I think there’s more important things to consider. It’s more just about making small adjustments to a horse’s previous ratings based on whether it goes up or down in weight. Maybe some people consider one kilogram to be equal to one length or something like that. I don’t see it like that at all, I think it’s significantly less.
It’s a factor, but I don’t think it’s that important. I think the market probably factors it in for you already. It’s one of those obvious things that everyone can see. I don’t there’s as much importance in it as there is in other things that perhaps aren’t as obvious.
I think it’s starting to go the other way. It used to be a bit overrated but now is becoming a bit underrated. Some people say weight doesn’t matter – which is patently untrue – it does slow them down. We have gravity on planet earth and weight does push down upon a horse!
I think the market used to put more focus on it than I did. But now I think it puts less focus – or almost none – on it.
It’s perhaps not as important as it is in a strictly physics sense because horses don’t go flat-out throughout a race in most races. When horses are going below top speed, and below cruising speed, then a few extra kilograms won’t be hurting them as much because they’re only bowling along anyway. In the final stage of a race, that’s when it will have an effect… or will have its greatest effect.
You do need to discount it a bit from the traditional thinking, but it certainly does have an impact. I see it all the time. Boom Time won the Caulfield Cup because he had no weight. People wrote him off but didn’t pay any attention to the fact he had 52kgs. If he had 58kgs he wouldn’t have won the race. People don’t seem to treat the handicap races properly like that. If horses are down in the weights and have a six or seven-kilogram advantage, that makes a difference.
The Cox Plate is a good example in terms of weight-for-age. Typically the best horse wins and better horses have the advantage. But good three-year-olds like Shamus Award win because they get a good run in front. Then are able to sprint away because they’ve got no weight. Savabeel did the same thing a few years earlier. There was a soft run with no pressure and he was able to sprint better than all of them because he had less on his back.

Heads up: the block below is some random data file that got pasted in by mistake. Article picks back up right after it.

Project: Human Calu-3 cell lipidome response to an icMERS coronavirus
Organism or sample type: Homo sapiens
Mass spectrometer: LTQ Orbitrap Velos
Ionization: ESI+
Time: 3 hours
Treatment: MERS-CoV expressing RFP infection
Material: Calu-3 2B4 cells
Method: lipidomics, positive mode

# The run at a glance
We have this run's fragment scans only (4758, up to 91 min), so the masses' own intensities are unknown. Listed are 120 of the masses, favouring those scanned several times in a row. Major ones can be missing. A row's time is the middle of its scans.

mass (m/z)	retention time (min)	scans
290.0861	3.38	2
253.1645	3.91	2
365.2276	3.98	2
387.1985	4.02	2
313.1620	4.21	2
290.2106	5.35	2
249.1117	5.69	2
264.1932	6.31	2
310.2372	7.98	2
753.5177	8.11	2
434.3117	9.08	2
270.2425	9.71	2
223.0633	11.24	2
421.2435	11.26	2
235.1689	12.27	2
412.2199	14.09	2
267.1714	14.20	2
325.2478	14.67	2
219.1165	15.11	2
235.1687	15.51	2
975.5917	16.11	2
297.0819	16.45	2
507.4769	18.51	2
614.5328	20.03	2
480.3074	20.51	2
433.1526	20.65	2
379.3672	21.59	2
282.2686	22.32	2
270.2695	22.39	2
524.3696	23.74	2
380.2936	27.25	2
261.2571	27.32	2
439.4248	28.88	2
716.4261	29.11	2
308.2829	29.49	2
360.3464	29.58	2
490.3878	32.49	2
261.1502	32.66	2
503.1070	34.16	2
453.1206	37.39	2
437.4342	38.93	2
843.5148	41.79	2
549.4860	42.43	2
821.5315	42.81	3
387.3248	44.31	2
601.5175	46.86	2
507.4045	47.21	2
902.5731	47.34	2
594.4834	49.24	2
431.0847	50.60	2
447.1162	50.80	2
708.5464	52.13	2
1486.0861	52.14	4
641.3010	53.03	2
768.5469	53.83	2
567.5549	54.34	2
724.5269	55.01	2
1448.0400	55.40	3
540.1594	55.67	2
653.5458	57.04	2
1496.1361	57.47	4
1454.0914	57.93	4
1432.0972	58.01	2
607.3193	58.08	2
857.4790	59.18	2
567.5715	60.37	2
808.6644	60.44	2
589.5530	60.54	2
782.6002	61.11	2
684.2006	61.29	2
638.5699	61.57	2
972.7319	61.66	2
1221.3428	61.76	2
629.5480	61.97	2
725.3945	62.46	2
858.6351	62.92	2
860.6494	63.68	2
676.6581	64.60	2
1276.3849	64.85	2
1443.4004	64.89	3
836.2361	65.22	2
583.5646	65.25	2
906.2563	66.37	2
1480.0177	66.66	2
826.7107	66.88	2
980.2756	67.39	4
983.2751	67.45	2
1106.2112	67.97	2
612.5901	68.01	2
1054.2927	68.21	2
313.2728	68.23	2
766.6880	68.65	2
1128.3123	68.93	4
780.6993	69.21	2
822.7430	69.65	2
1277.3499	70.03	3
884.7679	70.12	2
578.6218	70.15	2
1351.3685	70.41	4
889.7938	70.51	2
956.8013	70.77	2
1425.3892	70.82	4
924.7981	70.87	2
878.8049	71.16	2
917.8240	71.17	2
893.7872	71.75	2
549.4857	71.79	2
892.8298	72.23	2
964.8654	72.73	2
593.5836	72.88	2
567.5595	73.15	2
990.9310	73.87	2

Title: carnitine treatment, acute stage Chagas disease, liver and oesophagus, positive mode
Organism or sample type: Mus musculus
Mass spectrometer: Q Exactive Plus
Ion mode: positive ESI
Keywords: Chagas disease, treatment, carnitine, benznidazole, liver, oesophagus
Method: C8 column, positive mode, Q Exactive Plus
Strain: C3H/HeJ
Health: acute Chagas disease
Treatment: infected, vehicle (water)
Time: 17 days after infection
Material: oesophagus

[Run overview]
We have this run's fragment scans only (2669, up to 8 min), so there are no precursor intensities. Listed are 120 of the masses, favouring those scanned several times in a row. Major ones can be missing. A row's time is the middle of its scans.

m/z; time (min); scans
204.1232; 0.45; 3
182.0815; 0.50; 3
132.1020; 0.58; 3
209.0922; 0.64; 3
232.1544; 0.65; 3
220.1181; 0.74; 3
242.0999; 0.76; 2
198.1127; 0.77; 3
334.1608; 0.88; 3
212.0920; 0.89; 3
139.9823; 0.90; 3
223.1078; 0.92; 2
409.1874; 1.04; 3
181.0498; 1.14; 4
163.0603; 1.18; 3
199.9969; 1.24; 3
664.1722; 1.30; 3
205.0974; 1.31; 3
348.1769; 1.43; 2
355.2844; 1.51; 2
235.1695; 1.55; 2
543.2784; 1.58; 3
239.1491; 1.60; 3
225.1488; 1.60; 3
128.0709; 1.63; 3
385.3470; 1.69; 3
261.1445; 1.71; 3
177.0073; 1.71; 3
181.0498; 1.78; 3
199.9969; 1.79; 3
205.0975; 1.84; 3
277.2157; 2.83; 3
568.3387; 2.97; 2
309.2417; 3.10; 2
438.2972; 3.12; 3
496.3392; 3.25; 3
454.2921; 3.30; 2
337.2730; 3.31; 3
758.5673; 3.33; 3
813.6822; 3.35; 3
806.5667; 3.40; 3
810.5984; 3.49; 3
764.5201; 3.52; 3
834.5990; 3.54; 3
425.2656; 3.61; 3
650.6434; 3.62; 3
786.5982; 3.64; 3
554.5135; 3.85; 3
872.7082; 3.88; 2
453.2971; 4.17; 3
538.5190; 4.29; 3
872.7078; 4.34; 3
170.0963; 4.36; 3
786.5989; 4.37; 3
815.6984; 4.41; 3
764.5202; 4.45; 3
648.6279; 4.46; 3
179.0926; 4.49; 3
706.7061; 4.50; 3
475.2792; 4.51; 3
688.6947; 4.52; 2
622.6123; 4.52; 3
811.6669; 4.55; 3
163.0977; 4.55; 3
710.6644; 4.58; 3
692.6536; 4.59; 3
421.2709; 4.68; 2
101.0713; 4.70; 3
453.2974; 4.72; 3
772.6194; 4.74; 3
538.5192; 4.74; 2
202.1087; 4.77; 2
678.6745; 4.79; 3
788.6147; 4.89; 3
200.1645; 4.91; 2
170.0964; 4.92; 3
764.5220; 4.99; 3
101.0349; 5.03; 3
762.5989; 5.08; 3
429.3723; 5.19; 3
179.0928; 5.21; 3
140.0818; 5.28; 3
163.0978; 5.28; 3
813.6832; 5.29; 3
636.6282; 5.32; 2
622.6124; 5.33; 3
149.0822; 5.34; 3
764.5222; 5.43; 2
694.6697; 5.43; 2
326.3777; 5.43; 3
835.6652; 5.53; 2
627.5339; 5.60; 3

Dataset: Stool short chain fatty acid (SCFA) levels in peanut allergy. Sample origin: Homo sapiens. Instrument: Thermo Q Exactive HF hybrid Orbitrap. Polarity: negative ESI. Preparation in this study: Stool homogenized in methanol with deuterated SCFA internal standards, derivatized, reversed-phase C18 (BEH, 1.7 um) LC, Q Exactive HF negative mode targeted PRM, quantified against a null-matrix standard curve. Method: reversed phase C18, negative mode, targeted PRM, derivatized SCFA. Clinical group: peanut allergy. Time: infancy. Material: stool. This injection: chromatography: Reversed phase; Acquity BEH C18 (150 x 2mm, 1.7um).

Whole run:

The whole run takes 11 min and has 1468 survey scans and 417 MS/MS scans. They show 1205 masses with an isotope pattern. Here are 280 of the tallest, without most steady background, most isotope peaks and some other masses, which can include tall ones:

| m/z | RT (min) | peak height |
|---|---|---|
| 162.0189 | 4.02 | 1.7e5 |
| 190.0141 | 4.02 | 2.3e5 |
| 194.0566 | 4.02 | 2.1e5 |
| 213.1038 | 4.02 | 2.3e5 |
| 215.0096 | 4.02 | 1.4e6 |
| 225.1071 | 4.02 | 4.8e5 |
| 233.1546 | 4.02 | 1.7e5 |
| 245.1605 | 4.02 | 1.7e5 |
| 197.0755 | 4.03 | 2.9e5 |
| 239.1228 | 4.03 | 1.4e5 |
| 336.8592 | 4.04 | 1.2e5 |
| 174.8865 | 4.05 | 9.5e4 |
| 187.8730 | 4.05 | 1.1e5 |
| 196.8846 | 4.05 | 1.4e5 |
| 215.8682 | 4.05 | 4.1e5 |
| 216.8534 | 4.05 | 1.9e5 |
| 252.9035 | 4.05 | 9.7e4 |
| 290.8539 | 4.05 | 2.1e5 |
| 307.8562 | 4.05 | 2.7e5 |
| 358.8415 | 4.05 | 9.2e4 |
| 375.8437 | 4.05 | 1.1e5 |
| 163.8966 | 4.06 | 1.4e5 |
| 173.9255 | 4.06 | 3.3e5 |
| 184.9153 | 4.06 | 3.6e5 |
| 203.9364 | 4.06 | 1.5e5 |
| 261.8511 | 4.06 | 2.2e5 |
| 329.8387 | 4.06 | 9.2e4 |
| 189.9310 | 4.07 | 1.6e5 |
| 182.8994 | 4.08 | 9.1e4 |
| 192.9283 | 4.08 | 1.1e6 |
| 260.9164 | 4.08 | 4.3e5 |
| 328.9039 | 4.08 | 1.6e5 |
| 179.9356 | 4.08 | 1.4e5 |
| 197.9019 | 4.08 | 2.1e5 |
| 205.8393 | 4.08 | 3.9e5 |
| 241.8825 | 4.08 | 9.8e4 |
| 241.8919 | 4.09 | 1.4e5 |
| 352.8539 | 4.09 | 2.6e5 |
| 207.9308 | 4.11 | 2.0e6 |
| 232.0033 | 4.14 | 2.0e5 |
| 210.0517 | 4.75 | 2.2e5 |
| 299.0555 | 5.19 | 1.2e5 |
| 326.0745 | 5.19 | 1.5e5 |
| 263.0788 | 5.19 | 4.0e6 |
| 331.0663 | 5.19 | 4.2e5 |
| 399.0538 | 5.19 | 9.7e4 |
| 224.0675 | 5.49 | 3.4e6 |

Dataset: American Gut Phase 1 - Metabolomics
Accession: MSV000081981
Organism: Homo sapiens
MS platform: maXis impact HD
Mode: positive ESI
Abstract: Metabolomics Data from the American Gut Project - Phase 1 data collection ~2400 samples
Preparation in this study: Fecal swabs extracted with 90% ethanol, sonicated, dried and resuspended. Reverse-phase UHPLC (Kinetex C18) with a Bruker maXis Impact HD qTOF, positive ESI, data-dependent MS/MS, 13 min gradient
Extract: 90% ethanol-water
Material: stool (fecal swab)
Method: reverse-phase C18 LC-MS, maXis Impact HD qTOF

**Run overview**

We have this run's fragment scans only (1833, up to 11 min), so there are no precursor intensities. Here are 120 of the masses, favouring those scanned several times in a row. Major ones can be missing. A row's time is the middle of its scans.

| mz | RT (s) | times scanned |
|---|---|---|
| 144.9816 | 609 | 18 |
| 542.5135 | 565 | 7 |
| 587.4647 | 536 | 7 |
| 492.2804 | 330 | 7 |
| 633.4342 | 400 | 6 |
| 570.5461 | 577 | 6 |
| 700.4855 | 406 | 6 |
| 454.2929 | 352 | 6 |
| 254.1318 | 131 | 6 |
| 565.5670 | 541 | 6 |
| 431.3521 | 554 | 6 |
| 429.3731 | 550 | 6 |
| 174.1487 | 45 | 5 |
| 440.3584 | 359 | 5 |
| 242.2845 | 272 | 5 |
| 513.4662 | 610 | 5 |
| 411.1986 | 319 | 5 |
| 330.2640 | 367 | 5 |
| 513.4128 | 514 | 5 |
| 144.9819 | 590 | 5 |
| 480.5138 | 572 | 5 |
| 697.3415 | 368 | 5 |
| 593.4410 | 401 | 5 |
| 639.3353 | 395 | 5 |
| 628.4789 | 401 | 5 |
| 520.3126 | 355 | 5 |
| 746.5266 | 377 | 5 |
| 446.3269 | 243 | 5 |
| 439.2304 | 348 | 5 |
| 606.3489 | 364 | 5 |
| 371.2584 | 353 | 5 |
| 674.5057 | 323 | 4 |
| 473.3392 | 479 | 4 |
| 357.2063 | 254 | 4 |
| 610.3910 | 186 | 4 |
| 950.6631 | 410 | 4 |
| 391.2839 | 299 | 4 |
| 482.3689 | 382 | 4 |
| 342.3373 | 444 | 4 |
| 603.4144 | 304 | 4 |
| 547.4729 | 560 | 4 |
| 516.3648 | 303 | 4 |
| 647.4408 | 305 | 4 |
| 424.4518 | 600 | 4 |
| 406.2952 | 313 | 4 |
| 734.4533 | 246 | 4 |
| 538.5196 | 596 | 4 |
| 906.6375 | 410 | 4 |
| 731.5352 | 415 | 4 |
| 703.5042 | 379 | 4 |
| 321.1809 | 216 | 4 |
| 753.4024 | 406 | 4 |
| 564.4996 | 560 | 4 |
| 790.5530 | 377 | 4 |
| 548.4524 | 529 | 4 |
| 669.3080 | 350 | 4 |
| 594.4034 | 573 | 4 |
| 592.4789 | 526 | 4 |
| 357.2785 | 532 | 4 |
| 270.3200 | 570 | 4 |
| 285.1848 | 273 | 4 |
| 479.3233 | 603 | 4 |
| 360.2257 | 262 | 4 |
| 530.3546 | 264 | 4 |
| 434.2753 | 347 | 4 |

It has the most impact in a fast-run race. When a horse is perhaps leading with 60kgs it’s very, very tough to keep going because he’ll be really feeling it. If he’s going flat-out and there’s another horse of much less ability but with seven or eight kilograms less, then he’s really going to feel that.
Punters tend to overweight the importance of it. Don Scott was a gambling guru who published his system based around weight. A lot of people incorporated this ideal into their behaviour. He was wrong about it as a feature – it was never as relevant as he thought it was. But once you misdirect the wisdom of the crowd, they’re all over-playing this. As far as I know, this feature doesn’t exist in many markets.
You get huge negative coefficients on weight if you include the public. You get huge positive coefficients if you don’t include the public. Weight is relevant to the outcome, but it is over-discounted by the weight of numbers.
Weight: Key Learnings
- It’s one of many factors, but weight does have an impact!
- The effect perhaps isn’t as great as the traditional thinking, as summarised by Don Scott.
- A horse’s performance with certain weight can’t be considered in isolation. Rather it sits alongside factors such as the horse’s fitness level, natural acceleration, the pace the race is run at and the track conditions.